African politics never ceases to amaze, and the repercussions of the politicians’ decisions have far reaching effects on the local people. The Democratic Republic of Congo (DRC) is a country synonymous with instability, and a volatile political environment. Joseph Kabila, the current president, has an iron grip on the presidency, but the re-entrance of Jean-Pierre Bemba will put this under serious threat.
The former warlord has returned to the DRC and has launched his presidential bid, in attempts to dislodge Joseph Kabila from power. He has received some thunderous support, despite a dark past of rape, pillage and murder. He is in the country after 11 years in exile and in prison.
Bemba was acquitted of war crimes in June by the International Criminal Court (ICC) in The Hague after being convicted in 2016. He was sentenced to 18 years before the conviction was overturned on appeal. The appeals court ruled that Bemba was not responsible for the crimes committed by his troops in the Central African Republic (CAR) between 2002 and 2003. He wanted to support then CAR’s president Ange-Félix Patassé to repel a coup.
In 2006, Bemba lost the election to Kabila and fled from the Congo after troops loyal to him clashed with the military. The government accused him of treason, and he fled to Belgium. In 2008 he was arrested in Belgium and brought before the ICC to face the war crimes committed by his forces, the Movement for the Liberation of the Congo in CAR.
But he has now returned to the Congo, with a renewed zeal to remove Kabila from power. And, the people are loving him. Upon returning, his supporters were chanting anti-Kabila songs. The Movement for the Liberation of the Congo has been turned from a rebel group to a political party challenging Kabila.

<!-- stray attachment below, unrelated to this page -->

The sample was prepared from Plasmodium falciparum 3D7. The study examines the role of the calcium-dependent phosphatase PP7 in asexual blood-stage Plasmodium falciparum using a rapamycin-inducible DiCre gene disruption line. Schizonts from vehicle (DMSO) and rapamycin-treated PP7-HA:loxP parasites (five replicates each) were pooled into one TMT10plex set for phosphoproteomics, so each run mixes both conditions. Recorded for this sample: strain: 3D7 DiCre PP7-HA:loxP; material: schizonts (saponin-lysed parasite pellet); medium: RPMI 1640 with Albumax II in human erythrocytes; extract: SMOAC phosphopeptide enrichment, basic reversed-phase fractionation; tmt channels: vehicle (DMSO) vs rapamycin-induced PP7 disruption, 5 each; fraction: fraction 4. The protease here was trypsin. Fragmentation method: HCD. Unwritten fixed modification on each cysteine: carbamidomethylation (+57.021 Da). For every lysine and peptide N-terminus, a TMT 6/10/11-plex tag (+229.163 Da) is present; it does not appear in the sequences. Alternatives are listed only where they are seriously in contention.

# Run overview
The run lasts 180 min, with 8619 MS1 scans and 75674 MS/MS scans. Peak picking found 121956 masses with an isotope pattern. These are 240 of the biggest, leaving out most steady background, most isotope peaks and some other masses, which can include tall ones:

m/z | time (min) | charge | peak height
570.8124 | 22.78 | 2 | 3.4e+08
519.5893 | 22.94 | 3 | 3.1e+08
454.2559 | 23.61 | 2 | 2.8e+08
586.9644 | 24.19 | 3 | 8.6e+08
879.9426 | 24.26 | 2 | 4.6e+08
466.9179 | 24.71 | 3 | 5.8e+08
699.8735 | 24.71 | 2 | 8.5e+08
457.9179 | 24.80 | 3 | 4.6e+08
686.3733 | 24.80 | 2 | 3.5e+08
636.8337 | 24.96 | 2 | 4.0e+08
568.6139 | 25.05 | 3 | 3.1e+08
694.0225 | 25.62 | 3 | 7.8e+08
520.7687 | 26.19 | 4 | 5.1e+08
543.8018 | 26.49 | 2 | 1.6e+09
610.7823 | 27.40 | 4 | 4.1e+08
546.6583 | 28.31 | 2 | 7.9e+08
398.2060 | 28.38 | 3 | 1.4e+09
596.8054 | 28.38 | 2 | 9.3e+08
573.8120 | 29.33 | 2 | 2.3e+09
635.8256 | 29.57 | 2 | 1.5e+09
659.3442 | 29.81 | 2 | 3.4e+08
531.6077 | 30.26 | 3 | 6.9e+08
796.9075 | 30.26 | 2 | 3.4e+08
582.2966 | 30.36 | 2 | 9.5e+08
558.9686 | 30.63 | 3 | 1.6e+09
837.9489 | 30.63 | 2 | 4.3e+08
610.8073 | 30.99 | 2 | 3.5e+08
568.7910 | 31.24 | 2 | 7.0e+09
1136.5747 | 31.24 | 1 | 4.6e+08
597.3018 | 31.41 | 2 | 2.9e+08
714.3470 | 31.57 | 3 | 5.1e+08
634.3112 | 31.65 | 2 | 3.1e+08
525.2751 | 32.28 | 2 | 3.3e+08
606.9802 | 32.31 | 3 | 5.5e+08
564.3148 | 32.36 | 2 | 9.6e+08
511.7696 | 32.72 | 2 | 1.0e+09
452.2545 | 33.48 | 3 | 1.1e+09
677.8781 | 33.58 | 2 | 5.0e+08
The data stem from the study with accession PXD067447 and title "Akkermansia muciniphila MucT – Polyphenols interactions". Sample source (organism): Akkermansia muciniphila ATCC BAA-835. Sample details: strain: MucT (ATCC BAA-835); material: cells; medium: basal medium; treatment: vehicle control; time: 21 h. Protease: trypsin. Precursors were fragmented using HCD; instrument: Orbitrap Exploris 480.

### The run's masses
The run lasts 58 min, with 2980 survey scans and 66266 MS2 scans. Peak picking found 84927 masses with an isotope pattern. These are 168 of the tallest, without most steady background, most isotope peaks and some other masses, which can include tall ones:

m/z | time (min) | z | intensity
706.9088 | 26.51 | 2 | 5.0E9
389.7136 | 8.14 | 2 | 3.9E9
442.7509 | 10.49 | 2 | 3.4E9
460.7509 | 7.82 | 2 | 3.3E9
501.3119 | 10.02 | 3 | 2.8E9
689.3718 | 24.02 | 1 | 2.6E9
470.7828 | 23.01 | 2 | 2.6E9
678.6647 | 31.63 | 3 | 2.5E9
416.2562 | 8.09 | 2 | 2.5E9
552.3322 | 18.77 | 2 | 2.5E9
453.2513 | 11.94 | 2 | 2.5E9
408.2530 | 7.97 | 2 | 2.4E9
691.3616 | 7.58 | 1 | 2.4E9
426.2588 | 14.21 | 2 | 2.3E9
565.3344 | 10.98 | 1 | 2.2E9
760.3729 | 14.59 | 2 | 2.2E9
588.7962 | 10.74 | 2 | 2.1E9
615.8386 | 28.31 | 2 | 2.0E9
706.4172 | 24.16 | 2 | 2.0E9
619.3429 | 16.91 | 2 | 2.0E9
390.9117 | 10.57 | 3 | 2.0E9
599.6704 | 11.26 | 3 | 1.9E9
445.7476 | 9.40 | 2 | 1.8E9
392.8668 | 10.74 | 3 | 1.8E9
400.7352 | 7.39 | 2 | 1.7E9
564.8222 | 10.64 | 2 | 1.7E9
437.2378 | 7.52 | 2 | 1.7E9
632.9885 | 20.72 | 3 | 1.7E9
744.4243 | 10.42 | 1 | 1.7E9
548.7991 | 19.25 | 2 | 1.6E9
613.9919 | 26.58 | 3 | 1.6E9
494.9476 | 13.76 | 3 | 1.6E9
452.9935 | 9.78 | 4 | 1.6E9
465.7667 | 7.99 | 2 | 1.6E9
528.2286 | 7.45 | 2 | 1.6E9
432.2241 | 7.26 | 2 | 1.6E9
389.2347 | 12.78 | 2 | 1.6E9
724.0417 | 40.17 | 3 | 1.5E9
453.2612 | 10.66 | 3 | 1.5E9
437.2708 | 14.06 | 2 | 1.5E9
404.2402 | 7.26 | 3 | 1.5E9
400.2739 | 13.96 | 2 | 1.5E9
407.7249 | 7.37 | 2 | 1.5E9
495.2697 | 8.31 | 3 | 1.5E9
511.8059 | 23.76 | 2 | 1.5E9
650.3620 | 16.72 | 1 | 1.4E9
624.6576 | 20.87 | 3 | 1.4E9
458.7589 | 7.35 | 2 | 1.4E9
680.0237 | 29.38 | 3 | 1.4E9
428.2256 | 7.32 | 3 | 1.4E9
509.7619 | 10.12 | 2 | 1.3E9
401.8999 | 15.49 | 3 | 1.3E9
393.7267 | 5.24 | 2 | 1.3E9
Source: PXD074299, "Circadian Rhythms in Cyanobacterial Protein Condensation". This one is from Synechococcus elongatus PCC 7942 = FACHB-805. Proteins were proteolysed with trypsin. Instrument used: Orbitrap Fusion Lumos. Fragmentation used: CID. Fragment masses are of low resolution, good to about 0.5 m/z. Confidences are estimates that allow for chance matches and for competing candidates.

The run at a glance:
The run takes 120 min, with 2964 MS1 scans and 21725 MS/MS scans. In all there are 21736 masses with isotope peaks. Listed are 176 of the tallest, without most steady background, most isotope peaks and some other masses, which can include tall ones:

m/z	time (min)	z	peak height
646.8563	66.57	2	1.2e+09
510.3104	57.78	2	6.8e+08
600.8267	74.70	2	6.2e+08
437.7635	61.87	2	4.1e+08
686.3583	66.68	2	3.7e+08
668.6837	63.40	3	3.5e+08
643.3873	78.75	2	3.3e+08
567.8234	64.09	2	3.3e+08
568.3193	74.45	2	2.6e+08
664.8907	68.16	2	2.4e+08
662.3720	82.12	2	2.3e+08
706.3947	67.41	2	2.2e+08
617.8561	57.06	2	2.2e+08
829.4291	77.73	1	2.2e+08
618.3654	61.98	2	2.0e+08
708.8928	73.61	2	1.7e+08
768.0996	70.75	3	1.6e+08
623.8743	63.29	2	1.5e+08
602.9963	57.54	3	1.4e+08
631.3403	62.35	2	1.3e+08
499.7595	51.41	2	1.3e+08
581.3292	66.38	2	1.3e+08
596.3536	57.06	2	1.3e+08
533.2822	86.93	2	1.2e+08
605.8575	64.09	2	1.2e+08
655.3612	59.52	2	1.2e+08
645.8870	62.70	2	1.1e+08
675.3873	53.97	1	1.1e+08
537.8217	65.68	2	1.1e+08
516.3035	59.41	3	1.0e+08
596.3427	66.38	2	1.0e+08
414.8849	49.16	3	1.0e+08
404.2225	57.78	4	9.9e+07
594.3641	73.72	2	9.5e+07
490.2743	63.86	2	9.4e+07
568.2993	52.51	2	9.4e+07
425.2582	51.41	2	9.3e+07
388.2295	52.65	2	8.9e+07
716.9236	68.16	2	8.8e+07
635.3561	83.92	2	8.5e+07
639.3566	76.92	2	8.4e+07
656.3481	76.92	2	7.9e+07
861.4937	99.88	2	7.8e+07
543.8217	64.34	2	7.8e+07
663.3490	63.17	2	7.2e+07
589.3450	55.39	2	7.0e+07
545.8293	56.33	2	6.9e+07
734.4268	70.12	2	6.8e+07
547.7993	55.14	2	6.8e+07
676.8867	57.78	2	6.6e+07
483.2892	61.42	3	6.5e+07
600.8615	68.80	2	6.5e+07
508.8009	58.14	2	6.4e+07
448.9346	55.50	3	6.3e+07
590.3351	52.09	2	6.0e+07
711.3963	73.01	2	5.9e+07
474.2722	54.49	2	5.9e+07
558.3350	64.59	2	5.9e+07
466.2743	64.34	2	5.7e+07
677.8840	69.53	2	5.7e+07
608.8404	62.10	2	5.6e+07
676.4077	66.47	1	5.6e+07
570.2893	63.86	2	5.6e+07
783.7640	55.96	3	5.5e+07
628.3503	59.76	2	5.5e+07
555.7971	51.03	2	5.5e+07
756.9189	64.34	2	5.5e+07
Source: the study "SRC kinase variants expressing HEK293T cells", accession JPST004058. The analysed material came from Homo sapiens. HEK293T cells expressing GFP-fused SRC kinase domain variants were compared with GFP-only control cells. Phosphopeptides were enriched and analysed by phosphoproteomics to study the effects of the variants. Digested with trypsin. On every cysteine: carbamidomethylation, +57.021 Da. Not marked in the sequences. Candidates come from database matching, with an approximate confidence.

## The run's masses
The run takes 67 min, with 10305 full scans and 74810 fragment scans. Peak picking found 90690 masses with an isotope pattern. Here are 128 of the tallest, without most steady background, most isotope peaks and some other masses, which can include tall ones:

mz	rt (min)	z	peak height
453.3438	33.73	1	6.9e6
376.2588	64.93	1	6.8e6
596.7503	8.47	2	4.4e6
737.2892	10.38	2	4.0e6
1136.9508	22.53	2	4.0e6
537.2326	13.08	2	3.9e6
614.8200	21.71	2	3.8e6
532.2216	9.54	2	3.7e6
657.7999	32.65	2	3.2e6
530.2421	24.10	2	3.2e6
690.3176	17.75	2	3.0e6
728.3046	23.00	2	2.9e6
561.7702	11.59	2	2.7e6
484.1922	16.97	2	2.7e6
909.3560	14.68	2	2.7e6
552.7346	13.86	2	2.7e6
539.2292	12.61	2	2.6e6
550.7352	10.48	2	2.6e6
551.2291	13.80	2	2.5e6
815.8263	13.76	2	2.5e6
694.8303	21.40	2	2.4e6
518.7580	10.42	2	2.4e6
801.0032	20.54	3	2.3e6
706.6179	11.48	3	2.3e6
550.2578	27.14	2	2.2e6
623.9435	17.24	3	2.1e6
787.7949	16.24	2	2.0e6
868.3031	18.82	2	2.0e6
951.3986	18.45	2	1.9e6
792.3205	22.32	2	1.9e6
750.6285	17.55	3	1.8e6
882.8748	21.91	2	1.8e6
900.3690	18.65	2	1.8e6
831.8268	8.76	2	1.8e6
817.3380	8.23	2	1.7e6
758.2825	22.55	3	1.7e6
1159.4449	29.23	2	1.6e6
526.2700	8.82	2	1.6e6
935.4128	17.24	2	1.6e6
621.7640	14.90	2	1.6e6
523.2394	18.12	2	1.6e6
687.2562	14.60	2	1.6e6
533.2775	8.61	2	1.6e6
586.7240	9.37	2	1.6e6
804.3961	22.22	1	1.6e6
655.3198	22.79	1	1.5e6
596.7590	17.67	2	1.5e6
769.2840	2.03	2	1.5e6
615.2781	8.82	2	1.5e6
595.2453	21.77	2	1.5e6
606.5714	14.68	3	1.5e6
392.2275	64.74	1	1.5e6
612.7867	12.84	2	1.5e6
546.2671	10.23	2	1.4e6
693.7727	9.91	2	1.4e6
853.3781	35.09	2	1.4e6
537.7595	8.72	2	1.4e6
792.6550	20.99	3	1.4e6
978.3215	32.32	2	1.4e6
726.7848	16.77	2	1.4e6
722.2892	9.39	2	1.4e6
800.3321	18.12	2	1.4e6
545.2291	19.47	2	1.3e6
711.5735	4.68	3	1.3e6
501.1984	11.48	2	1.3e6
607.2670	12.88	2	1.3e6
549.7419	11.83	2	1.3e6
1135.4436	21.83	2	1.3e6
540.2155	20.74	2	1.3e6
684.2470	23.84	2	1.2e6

On lodging his bid, Bemba said, "I can confirm that I indeed had a voting card and I filed all the papers, now it is up to the CENI [the national election board] to handle all the applications. For me, I have submitted the entire file, it is in order".
The political atmosphere in DRC is delicate. People are weary of Kabila’s repressive 17-year-rule. He was supposed to back down in 2016 as per the constitutional terms, but he did not, citing a provision saying he won’t step down unless a successor is named. Elections are due in December and he may contest. Protests to his lengthy stay in power have been met by brute force from the security forces, who shoot and kill.
What this means is that Bemba is a likely game-changer here. Bemba is the strongest opposition candidate right now, and should he unite with other opposition members, chances of removing Kabila are high. DRC has been a place of instability, especially stemming from politics, and Bemba’s re-emergence could spell uncertainty and crisis for DRC.
This however hinges on whether his presidential bid will be declined or approved by the country’s electoral commission. He has to wait a few weeks to know his political fate. The law in the country says that a person has to be in the country for at least year before contesting. Bemba has been away for a decade, and he has another case pending – he bribed witnesses during his war crimes trial.
Peaceful transition of power, which has been alien to DRC for the longest of years, is something that the Congolese really crave for. But can they trust Bemba, a war criminal, for change? Or they are willing to vouch for anyone who stands a chance of removing Kabila from power? But certainly, he is here to shake up politics in DRC.
Header image credit: Al Jazeera